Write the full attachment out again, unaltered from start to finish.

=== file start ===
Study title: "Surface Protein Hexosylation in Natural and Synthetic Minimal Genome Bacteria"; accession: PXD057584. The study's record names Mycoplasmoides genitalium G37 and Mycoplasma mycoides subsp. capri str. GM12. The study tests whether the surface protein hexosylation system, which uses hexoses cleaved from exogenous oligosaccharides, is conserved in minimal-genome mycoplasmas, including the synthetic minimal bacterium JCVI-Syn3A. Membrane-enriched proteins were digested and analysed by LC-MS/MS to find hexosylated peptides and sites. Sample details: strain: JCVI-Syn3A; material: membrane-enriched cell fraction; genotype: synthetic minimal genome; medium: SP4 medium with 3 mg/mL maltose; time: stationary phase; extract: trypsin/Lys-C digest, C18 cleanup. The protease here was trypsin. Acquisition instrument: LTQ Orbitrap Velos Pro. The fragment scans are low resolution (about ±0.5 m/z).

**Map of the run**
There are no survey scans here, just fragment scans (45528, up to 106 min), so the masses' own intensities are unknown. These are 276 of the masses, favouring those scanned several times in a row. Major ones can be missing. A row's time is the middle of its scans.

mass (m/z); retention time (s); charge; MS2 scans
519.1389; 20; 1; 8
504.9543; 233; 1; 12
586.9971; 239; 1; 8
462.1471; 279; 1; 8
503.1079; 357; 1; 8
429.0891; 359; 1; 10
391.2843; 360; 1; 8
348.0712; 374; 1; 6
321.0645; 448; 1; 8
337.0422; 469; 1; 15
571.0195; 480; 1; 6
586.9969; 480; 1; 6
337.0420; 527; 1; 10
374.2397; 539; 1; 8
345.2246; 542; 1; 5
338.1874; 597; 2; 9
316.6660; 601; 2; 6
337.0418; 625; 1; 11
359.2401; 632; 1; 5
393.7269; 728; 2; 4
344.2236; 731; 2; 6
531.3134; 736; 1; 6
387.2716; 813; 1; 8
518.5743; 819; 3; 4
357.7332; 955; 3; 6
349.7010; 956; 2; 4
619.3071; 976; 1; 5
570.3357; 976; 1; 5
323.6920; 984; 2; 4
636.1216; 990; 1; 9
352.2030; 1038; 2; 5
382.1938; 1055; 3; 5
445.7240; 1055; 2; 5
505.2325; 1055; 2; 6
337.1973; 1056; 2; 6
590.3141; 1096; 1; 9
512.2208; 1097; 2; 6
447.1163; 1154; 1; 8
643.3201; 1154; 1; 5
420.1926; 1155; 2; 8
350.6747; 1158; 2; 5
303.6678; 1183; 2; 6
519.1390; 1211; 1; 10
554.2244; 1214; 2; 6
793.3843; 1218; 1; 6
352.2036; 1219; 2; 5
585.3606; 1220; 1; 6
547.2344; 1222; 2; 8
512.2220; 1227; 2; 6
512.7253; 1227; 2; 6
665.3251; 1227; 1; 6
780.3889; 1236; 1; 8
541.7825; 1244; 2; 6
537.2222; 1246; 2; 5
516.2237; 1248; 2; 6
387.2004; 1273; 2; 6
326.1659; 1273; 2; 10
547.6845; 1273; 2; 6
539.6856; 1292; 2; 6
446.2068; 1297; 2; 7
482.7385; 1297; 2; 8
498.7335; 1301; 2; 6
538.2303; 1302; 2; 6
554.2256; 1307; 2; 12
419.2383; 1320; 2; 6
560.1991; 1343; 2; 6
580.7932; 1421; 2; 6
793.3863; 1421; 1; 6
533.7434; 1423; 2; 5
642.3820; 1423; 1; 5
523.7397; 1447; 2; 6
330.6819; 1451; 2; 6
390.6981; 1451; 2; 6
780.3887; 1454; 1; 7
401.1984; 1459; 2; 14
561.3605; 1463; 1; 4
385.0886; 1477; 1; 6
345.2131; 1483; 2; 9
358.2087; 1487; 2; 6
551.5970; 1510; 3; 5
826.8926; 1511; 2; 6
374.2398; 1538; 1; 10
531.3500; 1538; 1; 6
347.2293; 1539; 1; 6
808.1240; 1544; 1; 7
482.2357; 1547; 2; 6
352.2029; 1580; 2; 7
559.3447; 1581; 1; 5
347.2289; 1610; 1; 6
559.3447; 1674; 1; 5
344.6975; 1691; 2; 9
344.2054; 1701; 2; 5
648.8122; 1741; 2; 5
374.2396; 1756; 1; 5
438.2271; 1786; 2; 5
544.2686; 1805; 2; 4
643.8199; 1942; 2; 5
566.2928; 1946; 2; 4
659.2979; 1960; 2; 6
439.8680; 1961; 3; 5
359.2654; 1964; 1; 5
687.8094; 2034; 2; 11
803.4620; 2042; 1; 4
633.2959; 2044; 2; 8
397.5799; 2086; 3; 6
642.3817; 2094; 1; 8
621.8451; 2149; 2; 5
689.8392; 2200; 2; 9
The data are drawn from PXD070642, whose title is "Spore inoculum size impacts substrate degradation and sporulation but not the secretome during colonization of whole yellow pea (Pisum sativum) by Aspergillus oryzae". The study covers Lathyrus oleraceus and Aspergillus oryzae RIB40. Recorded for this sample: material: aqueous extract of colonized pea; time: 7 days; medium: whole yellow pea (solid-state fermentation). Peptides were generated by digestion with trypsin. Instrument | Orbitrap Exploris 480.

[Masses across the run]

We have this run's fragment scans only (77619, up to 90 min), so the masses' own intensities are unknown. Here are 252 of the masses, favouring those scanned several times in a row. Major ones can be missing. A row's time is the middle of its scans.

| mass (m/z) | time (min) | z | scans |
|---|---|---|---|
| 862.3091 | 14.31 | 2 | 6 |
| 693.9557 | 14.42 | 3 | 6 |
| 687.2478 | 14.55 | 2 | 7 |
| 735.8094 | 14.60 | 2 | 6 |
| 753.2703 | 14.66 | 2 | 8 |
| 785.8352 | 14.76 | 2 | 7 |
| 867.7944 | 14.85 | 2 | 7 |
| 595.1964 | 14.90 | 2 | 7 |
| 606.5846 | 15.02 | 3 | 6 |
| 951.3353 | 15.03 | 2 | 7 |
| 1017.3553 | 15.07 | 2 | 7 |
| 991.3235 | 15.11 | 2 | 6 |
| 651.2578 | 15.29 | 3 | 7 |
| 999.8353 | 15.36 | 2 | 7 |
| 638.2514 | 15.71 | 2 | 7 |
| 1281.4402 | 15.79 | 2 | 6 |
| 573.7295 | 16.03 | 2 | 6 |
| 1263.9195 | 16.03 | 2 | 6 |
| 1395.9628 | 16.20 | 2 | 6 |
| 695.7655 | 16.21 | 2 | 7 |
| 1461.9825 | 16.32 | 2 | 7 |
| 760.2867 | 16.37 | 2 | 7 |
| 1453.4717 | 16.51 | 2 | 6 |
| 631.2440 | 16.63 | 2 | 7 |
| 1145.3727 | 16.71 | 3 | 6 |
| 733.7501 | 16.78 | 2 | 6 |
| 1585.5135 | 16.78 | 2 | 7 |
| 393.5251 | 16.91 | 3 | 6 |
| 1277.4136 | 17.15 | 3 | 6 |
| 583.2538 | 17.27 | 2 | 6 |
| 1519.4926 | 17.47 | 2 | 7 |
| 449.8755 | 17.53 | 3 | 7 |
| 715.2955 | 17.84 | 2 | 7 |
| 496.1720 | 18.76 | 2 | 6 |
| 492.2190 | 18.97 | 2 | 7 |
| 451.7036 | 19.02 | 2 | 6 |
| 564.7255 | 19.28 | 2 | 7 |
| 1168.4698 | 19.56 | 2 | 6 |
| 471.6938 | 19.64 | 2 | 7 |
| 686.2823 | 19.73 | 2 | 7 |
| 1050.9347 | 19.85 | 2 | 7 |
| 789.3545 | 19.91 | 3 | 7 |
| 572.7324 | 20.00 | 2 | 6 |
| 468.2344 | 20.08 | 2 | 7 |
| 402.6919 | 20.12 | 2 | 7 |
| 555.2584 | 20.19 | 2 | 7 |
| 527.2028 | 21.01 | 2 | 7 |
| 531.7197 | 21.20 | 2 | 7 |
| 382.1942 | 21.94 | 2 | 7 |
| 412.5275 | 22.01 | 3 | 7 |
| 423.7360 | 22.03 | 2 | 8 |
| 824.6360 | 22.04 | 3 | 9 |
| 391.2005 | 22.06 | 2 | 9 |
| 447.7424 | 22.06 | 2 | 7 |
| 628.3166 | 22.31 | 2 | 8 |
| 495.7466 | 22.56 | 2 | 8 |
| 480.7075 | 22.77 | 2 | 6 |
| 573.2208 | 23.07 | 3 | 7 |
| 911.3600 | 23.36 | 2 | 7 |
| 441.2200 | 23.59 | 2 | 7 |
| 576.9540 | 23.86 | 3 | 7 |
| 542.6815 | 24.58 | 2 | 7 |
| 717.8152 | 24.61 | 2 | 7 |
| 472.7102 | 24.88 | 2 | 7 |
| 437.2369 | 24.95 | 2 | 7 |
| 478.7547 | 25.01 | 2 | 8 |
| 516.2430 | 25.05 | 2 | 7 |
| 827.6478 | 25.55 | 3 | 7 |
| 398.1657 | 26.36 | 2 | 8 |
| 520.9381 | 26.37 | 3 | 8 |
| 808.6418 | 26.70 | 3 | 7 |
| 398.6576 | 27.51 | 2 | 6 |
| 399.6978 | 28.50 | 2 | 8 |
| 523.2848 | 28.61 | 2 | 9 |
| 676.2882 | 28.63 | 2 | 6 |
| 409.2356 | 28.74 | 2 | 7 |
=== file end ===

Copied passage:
Study title: "Surface Protein Hexosylation in Natural and Synthetic Minimal Genome Bacteria"; accession: PXD057584. The study's record names Mycoplasmoides genitalium G37 and Mycoplasma mycoides subsp. capri str. GM12. The study tests whether the surface protein hexosylation system, which uses hexoses cleaved from exogenous oligosaccharides, is conserved in minimal-genome mycoplasmas, including the synthetic minimal bacterium JCVI-Syn3A. Membrane-enriched proteins were digested and analysed by LC-MS/MS to find hexosylated peptides and sites. Sample details: strain: JCVI-Syn3A; material: membrane-enriched cell fraction; genotype: synthetic minimal genome; medium: SP4 medium with 3 mg/mL maltose; time: stationary phase; extract: trypsin/Lys-C digest, C18 cleanup. The protease here was trypsin. Acquisition instrument: LTQ Orbitrap Velos Pro. The fragment scans are low resolution (about ±0.5 m/z).

**Map of the run**
There are no survey scans here, just fragment scans (45528, up to 106 min), so the masses' own intensities are unknown. These are 276 of the masses, favouring those scanned several times in a row. Major ones can be missing. A row's time is the middle of its scans.

mass (m/z); retention time (s); charge; MS2 scans
519.1389; 20; 1; 8
504.9543; 233; 1; 12
586.9971; 239; 1; 8
462.1471; 279; 1; 8
503.1079; 357; 1; 8
429.0891; 359; 1; 10
391.2843; 360; 1; 8
348.0712; 374; 1; 6
321.0645; 448; 1; 8
337.0422; 469; 1; 15
571.0195; 480; 1; 6
586.9969; 480; 1; 6
337.0420; 527; 1; 10
374.2397; 539; 1; 8
345.2246; 542; 1; 5
338.1874; 597; 2; 9
316.6660; 601; 2; 6
337.0418; 625; 1; 11
359.2401; 632; 1; 5
393.7269; 728; 2; 4
344.2236; 731; 2; 6
531.3134; 736; 1; 6
387.2716; 813; 1; 8
518.5743; 819; 3; 4
357.7332; 955; 3; 6
349.7010; 956; 2; 4
619.3071; 976; 1; 5
570.3357; 976; 1; 5
323.6920; 984; 2; 4
636.1216; 990; 1; 9
352.2030; 1038; 2; 5
382.1938; 1055; 3; 5
445.7240; 1055; 2; 5
505.2325; 1055; 2; 6
337.1973; 1056; 2; 6
590.3141; 1096; 1; 9
512.2208; 1097; 2; 6
447.1163; 1154; 1; 8
643.3201; 1154; 1; 5
420.1926; 1155; 2; 8
350.6747; 1158; 2; 5
303.6678; 1183; 2; 6
519.1390; 1211; 1; 10
554.2244; 1214; 2; 6
793.3843; 1218; 1; 6
352.2036; 1219; 2; 5
585.3606; 1220; 1; 6
547.2344; 1222; 2; 8
512.2220; 1227; 2; 6
512.7253; 1227; 2; 6
665.3251; 1227; 1; 6
780.3889; 1236; 1; 8
541.7825; 1244; 2; 6
537.2222; 1246; 2; 5
516.2237; 1248; 2; 6
387.2004; 1273; 2; 6
326.1659; 1273; 2; 10
547.6845; 1273; 2; 6
539.6856; 1292; 2; 6
446.2068; 1297; 2; 7
482.7385; 1297; 2; 8
498.7335; 1301; 2; 6
538.2303; 1302; 2; 6
554.2256; 1307; 2; 12
419.2383; 1320; 2; 6
560.1991; 1343; 2; 6
580.7932; 1421; 2; 6
793.3863; 1421; 1; 6
533.7434; 1423; 2; 5
642.3820; 1423; 1; 5
523.7397; 1447; 2; 6
330.6819; 1451; 2; 6
390.6981; 1451; 2; 6
780.3887; 1454; 1; 7
401.1984; 1459; 2; 14
561.3605; 1463; 1; 4
385.0886; 1477; 1; 6
345.2131; 1483; 2; 9
358.2087; 1487; 2; 6
551.5970; 1510; 3; 5
826.8926; 1511; 2; 6
374.2398; 1538; 1; 10
531.3500; 1538; 1; 6
347.2293; 1539; 1; 6
808.1240; 1544; 1; 7
482.2357; 1547; 2; 6
352.2029; 1580; 2; 7
559.3447; 1581; 1; 5
347.2289; 1610; 1; 6
559.3447; 1674; 1; 5
344.6975; 1691; 2; 9
344.2054; 1701; 2; 5
648.8122; 1741; 2; 5
374.2396; 1756; 1; 5
438.2271; 1786; 2; 5
544.2686; 1805; 2; 4
643.8199; 1942; 2; 5
566.2928; 1946; 2; 4
659.2979; 1960; 2; 6
439.8680; 1961; 3; 5
359.2654; 1964; 1; 5
687.8094; 2034; 2; 11
803.4620; 2042; 1; 4
633.2959; 2044; 2; 8
397.5799; 2086; 3; 6
642.3817; 2094; 1; 8
621.8451; 2149; 2; 5
689.8392; 2200; 2; 9
The data are drawn from PXD070642, whose title is "Spore inoculum size impacts substrate degradation and sporulation but not the secretome during colonization of whole yellow pea (Pisum sativum) by Aspergillus oryzae". The study covers Lathyrus oleraceus and Aspergillus oryzae RIB40. Recorded for this sample: material: aqueous extract of colonized pea; time: 7 days; medium: whole yellow pea (solid-state fermentation). Peptides were generated by digestion with trypsin. Instrument | Orbitrap Exploris 480.

[Masses across the run]

We have this run's fragment scans only (77619, up to 90 min), so the masses' own intensities are unknown. Here are 252 of the masses, favouring those scanned several times in a row. Major ones can be missing. A row's time is the middle of its scans.

| mass (m/z) | time (min) | z | scans |
|---|---|---|---|
| 862.3091 | 14.31 | 2 | 6 |
| 693.9557 | 14.42 | 3 | 6 |
| 687.2478 | 14.55 | 2 | 7 |
| 735.8094 | 14.60 | 2 | 6 |
| 753.2703 | 14.66 | 2 | 8 |
| 785.8352 | 14.76 | 2 | 7 |
| 867.7944 | 14.85 | 2 | 7 |
| 595.1964 | 14.90 | 2 | 7 |
| 606.5846 | 15.02 | 3 | 6 |
| 951.3353 | 15.03 | 2 | 7 |
| 1017.3553 | 15.07 | 2 | 7 |
| 991.3235 | 15.11 | 2 | 6 |
| 651.2578 | 15.29 | 3 | 7 |
| 999.8353 | 15.36 | 2 | 7 |
| 638.2514 | 15.71 | 2 | 7 |
| 1281.4402 | 15.79 | 2 | 6 |
| 573.7295 | 16.03 | 2 | 6 |
| 1263.9195 | 16.03 | 2 | 6 |
| 1395.9628 | 16.20 | 2 | 6 |
| 695.7655 | 16.21 | 2 | 7 |
| 1461.9825 | 16.32 | 2 | 7 |
| 760.2867 | 16.37 | 2 | 7 |
| 1453.4717 | 16.51 | 2 | 6 |
| 631.2440 | 16.63 | 2 | 7 |
| 1145.3727 | 16.71 | 3 | 6 |
| 733.7501 | 16.78 | 2 | 6 |
| 1585.5135 | 16.78 | 2 | 7 |
| 393.5251 | 16.91 | 3 | 6 |
| 1277.4136 | 17.15 | 3 | 6 |
| 583.2538 | 17.27 | 2 | 6 |
| 1519.4926 | 17.47 | 2 | 7 |
| 449.8755 | 17.53 | 3 | 7 |
| 715.2955 | 17.84 | 2 | 7 |
| 496.1720 | 18.76 | 2 | 6 |
| 492.2190 | 18.97 | 2 | 7 |
| 451.7036 | 19.02 | 2 | 6 |
| 564.7255 | 19.28 | 2 | 7 |
| 1168.4698 | 19.56 | 2 | 6 |
| 471.6938 | 19.64 | 2 | 7 |
| 686.2823 | 19.73 | 2 | 7 |
| 1050.9347 | 19.85 | 2 | 7 |
| 789.3545 | 19.91 | 3 | 7 |
| 572.7324 | 20.00 | 2 | 6 |
| 468.2344 | 20.08 | 2 | 7 |
| 402.6919 | 20.12 | 2 | 7 |
| 555.2584 | 20.19 | 2 | 7 |
| 527.2028 | 21.01 | 2 | 7 |
| 531.7197 | 21.20 | 2 | 7 |
| 382.1942 | 21.94 | 2 | 7 |
| 412.5275 | 22.01 | 3 | 7 |
| 423.7360 | 22.03 | 2 | 8 |
| 824.6360 | 22.04 | 3 | 9 |
| 391.2005 | 22.06 | 2 | 9 |
| 447.7424 | 22.06 | 2 | 7 |
| 628.3166 | 22.31 | 2 | 8 |
| 495.7466 | 22.56 | 2 | 8 |
| 480.7075 | 22.77 | 2 | 6 |
| 573.2208 | 23.07 | 3 | 7 |
| 911.3600 | 23.36 | 2 | 7 |
| 441.2200 | 23.59 | 2 | 7 |
| 576.9540 | 23.86 | 3 | 7 |
| 542.6815 | 24.58 | 2 | 7 |
| 717.8152 | 24.61 | 2 | 7 |
| 472.7102 | 24.88 | 2 | 7 |
| 437.2369 | 24.95 | 2 | 7 |
| 478.7547 | 25.01 | 2 | 8 |
| 516.2430 | 25.05 | 2 | 7 |
| 827.6478 | 25.55 | 3 | 7 |
| 398.1657 | 26.36 | 2 | 8 |
| 520.9381 | 26.37 | 3 | 8 |
| 808.6418 | 26.70 | 3 | 7 |
| 398.6576 | 27.51 | 2 | 6 |
| 399.6978 | 28.50 | 2 | 8 |
| 523.2848 | 28.61 | 2 | 9 |
| 676.2882 | 28.63 | 2 | 6 |
| 409.2356 | 28.74 | 2 | 7 |